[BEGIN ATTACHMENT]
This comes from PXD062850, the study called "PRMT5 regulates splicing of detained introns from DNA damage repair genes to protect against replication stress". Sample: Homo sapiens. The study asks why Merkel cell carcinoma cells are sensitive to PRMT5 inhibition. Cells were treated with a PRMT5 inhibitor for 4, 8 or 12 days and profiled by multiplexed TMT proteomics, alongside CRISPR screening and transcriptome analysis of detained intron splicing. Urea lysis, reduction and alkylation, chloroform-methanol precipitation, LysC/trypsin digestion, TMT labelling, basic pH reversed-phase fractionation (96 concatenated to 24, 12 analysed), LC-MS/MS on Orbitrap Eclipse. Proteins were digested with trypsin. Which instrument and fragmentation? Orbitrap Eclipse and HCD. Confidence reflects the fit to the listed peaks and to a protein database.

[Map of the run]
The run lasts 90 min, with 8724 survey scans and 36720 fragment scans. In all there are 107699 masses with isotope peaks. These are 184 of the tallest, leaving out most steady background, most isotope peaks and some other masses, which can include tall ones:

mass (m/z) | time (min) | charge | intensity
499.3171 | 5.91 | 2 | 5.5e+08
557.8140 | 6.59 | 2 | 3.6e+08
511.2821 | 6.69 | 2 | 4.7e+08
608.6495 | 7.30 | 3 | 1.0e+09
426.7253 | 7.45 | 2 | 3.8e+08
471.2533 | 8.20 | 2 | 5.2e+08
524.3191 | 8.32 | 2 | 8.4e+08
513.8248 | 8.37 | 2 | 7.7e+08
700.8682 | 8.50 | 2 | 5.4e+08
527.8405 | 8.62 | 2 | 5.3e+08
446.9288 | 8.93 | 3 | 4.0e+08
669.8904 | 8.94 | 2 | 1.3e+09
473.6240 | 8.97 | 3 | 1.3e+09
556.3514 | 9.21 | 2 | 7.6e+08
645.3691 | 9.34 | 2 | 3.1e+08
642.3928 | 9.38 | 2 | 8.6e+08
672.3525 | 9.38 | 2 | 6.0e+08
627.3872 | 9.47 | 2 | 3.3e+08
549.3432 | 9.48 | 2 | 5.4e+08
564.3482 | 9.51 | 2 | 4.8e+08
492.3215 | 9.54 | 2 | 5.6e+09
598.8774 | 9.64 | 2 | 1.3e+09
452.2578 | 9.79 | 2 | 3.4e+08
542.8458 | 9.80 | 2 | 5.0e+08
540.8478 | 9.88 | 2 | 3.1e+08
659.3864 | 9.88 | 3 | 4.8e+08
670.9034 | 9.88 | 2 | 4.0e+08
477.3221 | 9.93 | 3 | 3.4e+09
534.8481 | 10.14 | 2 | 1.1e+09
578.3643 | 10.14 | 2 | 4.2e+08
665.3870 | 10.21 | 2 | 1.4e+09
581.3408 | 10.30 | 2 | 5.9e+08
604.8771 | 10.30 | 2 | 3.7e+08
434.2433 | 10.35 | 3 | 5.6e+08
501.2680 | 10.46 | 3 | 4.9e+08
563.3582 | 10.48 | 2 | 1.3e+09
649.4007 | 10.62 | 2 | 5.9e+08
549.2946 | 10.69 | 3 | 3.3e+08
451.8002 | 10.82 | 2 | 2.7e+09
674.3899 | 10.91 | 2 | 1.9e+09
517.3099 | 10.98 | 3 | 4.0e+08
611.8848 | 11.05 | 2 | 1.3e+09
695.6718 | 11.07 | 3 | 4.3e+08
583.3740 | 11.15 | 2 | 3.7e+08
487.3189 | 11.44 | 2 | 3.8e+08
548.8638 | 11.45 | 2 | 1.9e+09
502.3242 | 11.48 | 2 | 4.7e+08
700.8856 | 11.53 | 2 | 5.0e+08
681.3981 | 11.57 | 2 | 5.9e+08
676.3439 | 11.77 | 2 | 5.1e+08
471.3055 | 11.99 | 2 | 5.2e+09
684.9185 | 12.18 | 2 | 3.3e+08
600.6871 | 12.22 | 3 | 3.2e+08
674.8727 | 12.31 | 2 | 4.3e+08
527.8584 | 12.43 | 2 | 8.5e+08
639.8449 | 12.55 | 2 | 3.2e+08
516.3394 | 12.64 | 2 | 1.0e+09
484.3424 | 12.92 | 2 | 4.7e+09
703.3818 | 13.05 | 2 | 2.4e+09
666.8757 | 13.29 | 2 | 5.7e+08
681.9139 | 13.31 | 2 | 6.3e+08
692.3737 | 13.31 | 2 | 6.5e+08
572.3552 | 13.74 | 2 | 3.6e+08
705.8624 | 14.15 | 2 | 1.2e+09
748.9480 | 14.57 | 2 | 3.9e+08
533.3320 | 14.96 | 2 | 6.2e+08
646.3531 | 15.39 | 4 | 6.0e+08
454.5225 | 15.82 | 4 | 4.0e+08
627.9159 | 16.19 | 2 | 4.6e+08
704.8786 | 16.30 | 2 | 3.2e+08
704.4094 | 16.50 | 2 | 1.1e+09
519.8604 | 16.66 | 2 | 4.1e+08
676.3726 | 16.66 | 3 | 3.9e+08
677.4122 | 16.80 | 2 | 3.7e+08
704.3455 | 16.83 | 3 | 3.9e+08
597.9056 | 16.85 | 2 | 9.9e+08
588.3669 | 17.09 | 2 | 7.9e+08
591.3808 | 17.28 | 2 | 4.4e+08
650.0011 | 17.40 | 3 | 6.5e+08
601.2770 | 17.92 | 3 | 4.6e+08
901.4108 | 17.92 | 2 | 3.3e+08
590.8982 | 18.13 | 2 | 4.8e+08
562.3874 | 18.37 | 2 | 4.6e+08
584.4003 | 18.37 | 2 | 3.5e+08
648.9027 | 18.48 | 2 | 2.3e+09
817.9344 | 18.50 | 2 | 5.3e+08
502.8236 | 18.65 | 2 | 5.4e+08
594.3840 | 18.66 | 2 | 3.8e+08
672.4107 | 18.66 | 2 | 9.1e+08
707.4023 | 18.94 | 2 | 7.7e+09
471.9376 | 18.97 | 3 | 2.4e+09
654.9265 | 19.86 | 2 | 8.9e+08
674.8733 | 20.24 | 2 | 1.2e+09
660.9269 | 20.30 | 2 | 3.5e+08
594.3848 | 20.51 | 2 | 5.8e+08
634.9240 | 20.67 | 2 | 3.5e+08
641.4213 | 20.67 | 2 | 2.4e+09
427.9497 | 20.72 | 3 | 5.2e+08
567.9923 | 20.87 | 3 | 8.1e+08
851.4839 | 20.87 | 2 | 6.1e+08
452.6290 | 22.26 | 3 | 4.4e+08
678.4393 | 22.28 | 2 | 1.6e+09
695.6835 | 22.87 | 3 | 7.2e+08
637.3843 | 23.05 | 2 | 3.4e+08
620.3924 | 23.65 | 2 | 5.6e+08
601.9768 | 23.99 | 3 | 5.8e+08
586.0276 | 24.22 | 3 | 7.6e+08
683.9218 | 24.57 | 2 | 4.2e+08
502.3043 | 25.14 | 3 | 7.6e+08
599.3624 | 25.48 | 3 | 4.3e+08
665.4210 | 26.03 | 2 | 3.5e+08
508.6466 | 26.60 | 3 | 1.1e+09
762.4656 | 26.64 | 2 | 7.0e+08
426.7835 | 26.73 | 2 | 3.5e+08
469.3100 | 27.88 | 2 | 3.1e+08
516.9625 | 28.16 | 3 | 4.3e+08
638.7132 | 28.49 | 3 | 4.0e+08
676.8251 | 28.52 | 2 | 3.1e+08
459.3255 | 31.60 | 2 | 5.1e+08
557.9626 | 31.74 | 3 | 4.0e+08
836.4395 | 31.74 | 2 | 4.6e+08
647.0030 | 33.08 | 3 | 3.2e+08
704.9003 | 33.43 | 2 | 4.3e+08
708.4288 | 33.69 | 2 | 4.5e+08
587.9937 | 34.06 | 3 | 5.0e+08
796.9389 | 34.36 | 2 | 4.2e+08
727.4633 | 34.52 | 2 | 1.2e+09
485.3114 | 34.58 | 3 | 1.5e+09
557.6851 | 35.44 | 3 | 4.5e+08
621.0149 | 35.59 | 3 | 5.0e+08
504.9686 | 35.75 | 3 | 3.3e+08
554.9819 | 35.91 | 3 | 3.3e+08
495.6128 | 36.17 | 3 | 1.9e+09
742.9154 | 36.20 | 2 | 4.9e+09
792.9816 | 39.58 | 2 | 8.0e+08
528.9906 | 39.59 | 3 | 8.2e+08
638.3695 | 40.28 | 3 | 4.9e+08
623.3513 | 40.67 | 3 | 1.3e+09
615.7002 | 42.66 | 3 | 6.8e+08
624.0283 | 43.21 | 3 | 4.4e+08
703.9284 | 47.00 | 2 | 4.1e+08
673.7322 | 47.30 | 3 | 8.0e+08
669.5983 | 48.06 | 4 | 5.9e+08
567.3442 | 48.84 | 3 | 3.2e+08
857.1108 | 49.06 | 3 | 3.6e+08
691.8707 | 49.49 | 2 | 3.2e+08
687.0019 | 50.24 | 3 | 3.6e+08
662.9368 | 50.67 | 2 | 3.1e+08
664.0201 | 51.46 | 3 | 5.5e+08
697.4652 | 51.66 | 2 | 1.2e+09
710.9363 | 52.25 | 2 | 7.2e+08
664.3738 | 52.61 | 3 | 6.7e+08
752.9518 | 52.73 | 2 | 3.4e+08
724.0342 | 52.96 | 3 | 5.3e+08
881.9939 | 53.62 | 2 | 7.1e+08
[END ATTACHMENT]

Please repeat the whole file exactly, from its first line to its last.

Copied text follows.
This comes from PXD062850, the study called "PRMT5 regulates splicing of detained introns from DNA damage repair genes to protect against replication stress". Sample: Homo sapiens. The study asks why Merkel cell carcinoma cells are sensitive to PRMT5 inhibition. Cells were treated with a PRMT5 inhibitor for 4, 8 or 12 days and profiled by multiplexed TMT proteomics, alongside CRISPR screening and transcriptome analysis of detained intron splicing. Urea lysis, reduction and alkylation, chloroform-methanol precipitation, LysC/trypsin digestion, TMT labelling, basic pH reversed-phase fractionation (96 concatenated to 24, 12 analysed), LC-MS/MS on Orbitrap Eclipse. Proteins were digested with trypsin. Which instrument and fragmentation? Orbitrap Eclipse and HCD. Confidence reflects the fit to the listed peaks and to a protein database.

[Map of the run]
The run lasts 90 min, with 8724 survey scans and 36720 fragment scans. In all there are 107699 masses with isotope peaks. These are 184 of the tallest, leaving out most steady background, most isotope peaks and some other masses, which can include tall ones:

mass (m/z) | time (min) | charge | intensity
499.3171 | 5.91 | 2 | 5.5e+08
557.8140 | 6.59 | 2 | 3.6e+08
511.2821 | 6.69 | 2 | 4.7e+08
608.6495 | 7.30 | 3 | 1.0e+09
426.7253 | 7.45 | 2 | 3.8e+08
471.2533 | 8.20 | 2 | 5.2e+08
524.3191 | 8.32 | 2 | 8.4e+08
513.8248 | 8.37 | 2 | 7.7e+08
700.8682 | 8.50 | 2 | 5.4e+08
527.8405 | 8.62 | 2 | 5.3e+08
446.9288 | 8.93 | 3 | 4.0e+08
669.8904 | 8.94 | 2 | 1.3e+09
473.6240 | 8.97 | 3 | 1.3e+09
556.3514 | 9.21 | 2 | 7.6e+08
645.3691 | 9.34 | 2 | 3.1e+08
642.3928 | 9.38 | 2 | 8.6e+08
672.3525 | 9.38 | 2 | 6.0e+08
627.3872 | 9.47 | 2 | 3.3e+08
549.3432 | 9.48 | 2 | 5.4e+08
564.3482 | 9.51 | 2 | 4.8e+08
492.3215 | 9.54 | 2 | 5.6e+09
598.8774 | 9.64 | 2 | 1.3e+09
452.2578 | 9.79 | 2 | 3.4e+08
542.8458 | 9.80 | 2 | 5.0e+08
540.8478 | 9.88 | 2 | 3.1e+08
659.3864 | 9.88 | 3 | 4.8e+08
670.9034 | 9.88 | 2 | 4.0e+08
477.3221 | 9.93 | 3 | 3.4e+09
534.8481 | 10.14 | 2 | 1.1e+09
578.3643 | 10.14 | 2 | 4.2e+08
665.3870 | 10.21 | 2 | 1.4e+09
581.3408 | 10.30 | 2 | 5.9e+08
604.8771 | 10.30 | 2 | 3.7e+08
434.2433 | 10.35 | 3 | 5.6e+08
501.2680 | 10.46 | 3 | 4.9e+08
563.3582 | 10.48 | 2 | 1.3e+09
649.4007 | 10.62 | 2 | 5.9e+08
549.2946 | 10.69 | 3 | 3.3e+08
451.8002 | 10.82 | 2 | 2.7e+09
674.3899 | 10.91 | 2 | 1.9e+09
517.3099 | 10.98 | 3 | 4.0e+08
611.8848 | 11.05 | 2 | 1.3e+09
695.6718 | 11.07 | 3 | 4.3e+08
583.3740 | 11.15 | 2 | 3.7e+08
487.3189 | 11.44 | 2 | 3.8e+08
548.8638 | 11.45 | 2 | 1.9e+09
502.3242 | 11.48 | 2 | 4.7e+08
700.8856 | 11.53 | 2 | 5.0e+08
681.3981 | 11.57 | 2 | 5.9e+08
676.3439 | 11.77 | 2 | 5.1e+08
471.3055 | 11.99 | 2 | 5.2e+09
684.9185 | 12.18 | 2 | 3.3e+08
600.6871 | 12.22 | 3 | 3.2e+08
674.8727 | 12.31 | 2 | 4.3e+08
527.8584 | 12.43 | 2 | 8.5e+08
639.8449 | 12.55 | 2 | 3.2e+08
516.3394 | 12.64 | 2 | 1.0e+09
484.3424 | 12.92 | 2 | 4.7e+09
703.3818 | 13.05 | 2 | 2.4e+09
666.8757 | 13.29 | 2 | 5.7e+08
681.9139 | 13.31 | 2 | 6.3e+08
692.3737 | 13.31 | 2 | 6.5e+08
572.3552 | 13.74 | 2 | 3.6e+08
705.8624 | 14.15 | 2 | 1.2e+09
748.9480 | 14.57 | 2 | 3.9e+08
533.3320 | 14.96 | 2 | 6.2e+08
646.3531 | 15.39 | 4 | 6.0e+08
454.5225 | 15.82 | 4 | 4.0e+08
627.9159 | 16.19 | 2 | 4.6e+08
704.8786 | 16.30 | 2 | 3.2e+08
704.4094 | 16.50 | 2 | 1.1e+09
519.8604 | 16.66 | 2 | 4.1e+08
676.3726 | 16.66 | 3 | 3.9e+08
677.4122 | 16.80 | 2 | 3.7e+08
704.3455 | 16.83 | 3 | 3.9e+08
597.9056 | 16.85 | 2 | 9.9e+08
588.3669 | 17.09 | 2 | 7.9e+08
591.3808 | 17.28 | 2 | 4.4e+08
650.0011 | 17.40 | 3 | 6.5e+08
601.2770 | 17.92 | 3 | 4.6e+08
901.4108 | 17.92 | 2 | 3.3e+08
590.8982 | 18.13 | 2 | 4.8e+08
562.3874 | 18.37 | 2 | 4.6e+08
584.4003 | 18.37 | 2 | 3.5e+08
648.9027 | 18.48 | 2 | 2.3e+09
817.9344 | 18.50 | 2 | 5.3e+08
502.8236 | 18.65 | 2 | 5.4e+08
594.3840 | 18.66 | 2 | 3.8e+08
672.4107 | 18.66 | 2 | 9.1e+08
707.4023 | 18.94 | 2 | 7.7e+09
471.9376 | 18.97 | 3 | 2.4e+09
654.9265 | 19.86 | 2 | 8.9e+08
674.8733 | 20.24 | 2 | 1.2e+09
660.9269 | 20.30 | 2 | 3.5e+08
594.3848 | 20.51 | 2 | 5.8e+08
634.9240 | 20.67 | 2 | 3.5e+08
641.4213 | 20.67 | 2 | 2.4e+09
427.9497 | 20.72 | 3 | 5.2e+08
567.9923 | 20.87 | 3 | 8.1e+08
851.4839 | 20.87 | 2 | 6.1e+08
452.6290 | 22.26 | 3 | 4.4e+08
678.4393 | 22.28 | 2 | 1.6e+09
695.6835 | 22.87 | 3 | 7.2e+08
637.3843 | 23.05 | 2 | 3.4e+08
620.3924 | 23.65 | 2 | 5.6e+08
601.9768 | 23.99 | 3 | 5.8e+08
586.0276 | 24.22 | 3 | 7.6e+08
683.9218 | 24.57 | 2 | 4.2e+08
502.3043 | 25.14 | 3 | 7.6e+08
599.3624 | 25.48 | 3 | 4.3e+08
665.4210 | 26.03 | 2 | 3.5e+08
508.6466 | 26.60 | 3 | 1.1e+09
762.4656 | 26.64 | 2 | 7.0e+08
426.7835 | 26.73 | 2 | 3.5e+08
469.3100 | 27.88 | 2 | 3.1e+08
516.9625 | 28.16 | 3 | 4.3e+08
638.7132 | 28.49 | 3 | 4.0e+08
676.8251 | 28.52 | 2 | 3.1e+08
459.3255 | 31.60 | 2 | 5.1e+08
557.9626 | 31.74 | 3 | 4.0e+08
836.4395 | 31.74 | 2 | 4.6e+08
647.0030 | 33.08 | 3 | 3.2e+08
704.9003 | 33.43 | 2 | 4.3e+08
708.4288 | 33.69 | 2 | 4.5e+08
587.9937 | 34.06 | 3 | 5.0e+08
796.9389 | 34.36 | 2 | 4.2e+08
727.4633 | 34.52 | 2 | 1.2e+09
485.3114 | 34.58 | 3 | 1.5e+09
557.6851 | 35.44 | 3 | 4.5e+08
621.0149 | 35.59 | 3 | 5.0e+08
504.9686 | 35.75 | 3 | 3.3e+08
554.9819 | 35.91 | 3 | 3.3e+08
495.6128 | 36.17 | 3 | 1.9e+09
742.9154 | 36.20 | 2 | 4.9e+09
792.9816 | 39.58 | 2 | 8.0e+08
528.9906 | 39.59 | 3 | 8.2e+08
638.3695 | 40.28 | 3 | 4.9e+08
623.3513 | 40.67 | 3 | 1.3e+09
615.7002 | 42.66 | 3 | 6.8e+08
624.0283 | 43.21 | 3 | 4.4e+08
703.9284 | 47.00 | 2 | 4.1e+08
673.7322 | 47.30 | 3 | 8.0e+08
669.5983 | 48.06 | 4 | 5.9e+08
567.3442 | 48.84 | 3 | 3.2e+08
857.1108 | 49.06 | 3 | 3.6e+08
691.8707 | 49.49 | 2 | 3.2e+08
687.0019 | 50.24 | 3 | 3.6e+08
662.9368 | 50.67 | 2 | 3.1e+08
664.0201 | 51.46 | 3 | 5.5e+08
697.4652 | 51.66 | 2 | 1.2e+09
710.9363 | 52.25 | 2 | 7.2e+08
664.3738 | 52.61 | 3 | 6.7e+08
752.9518 | 52.73 | 2 | 3.4e+08
724.0342 | 52.96 | 3 | 5.3e+08
881.9939 | 53.62 | 2 | 7.1e+08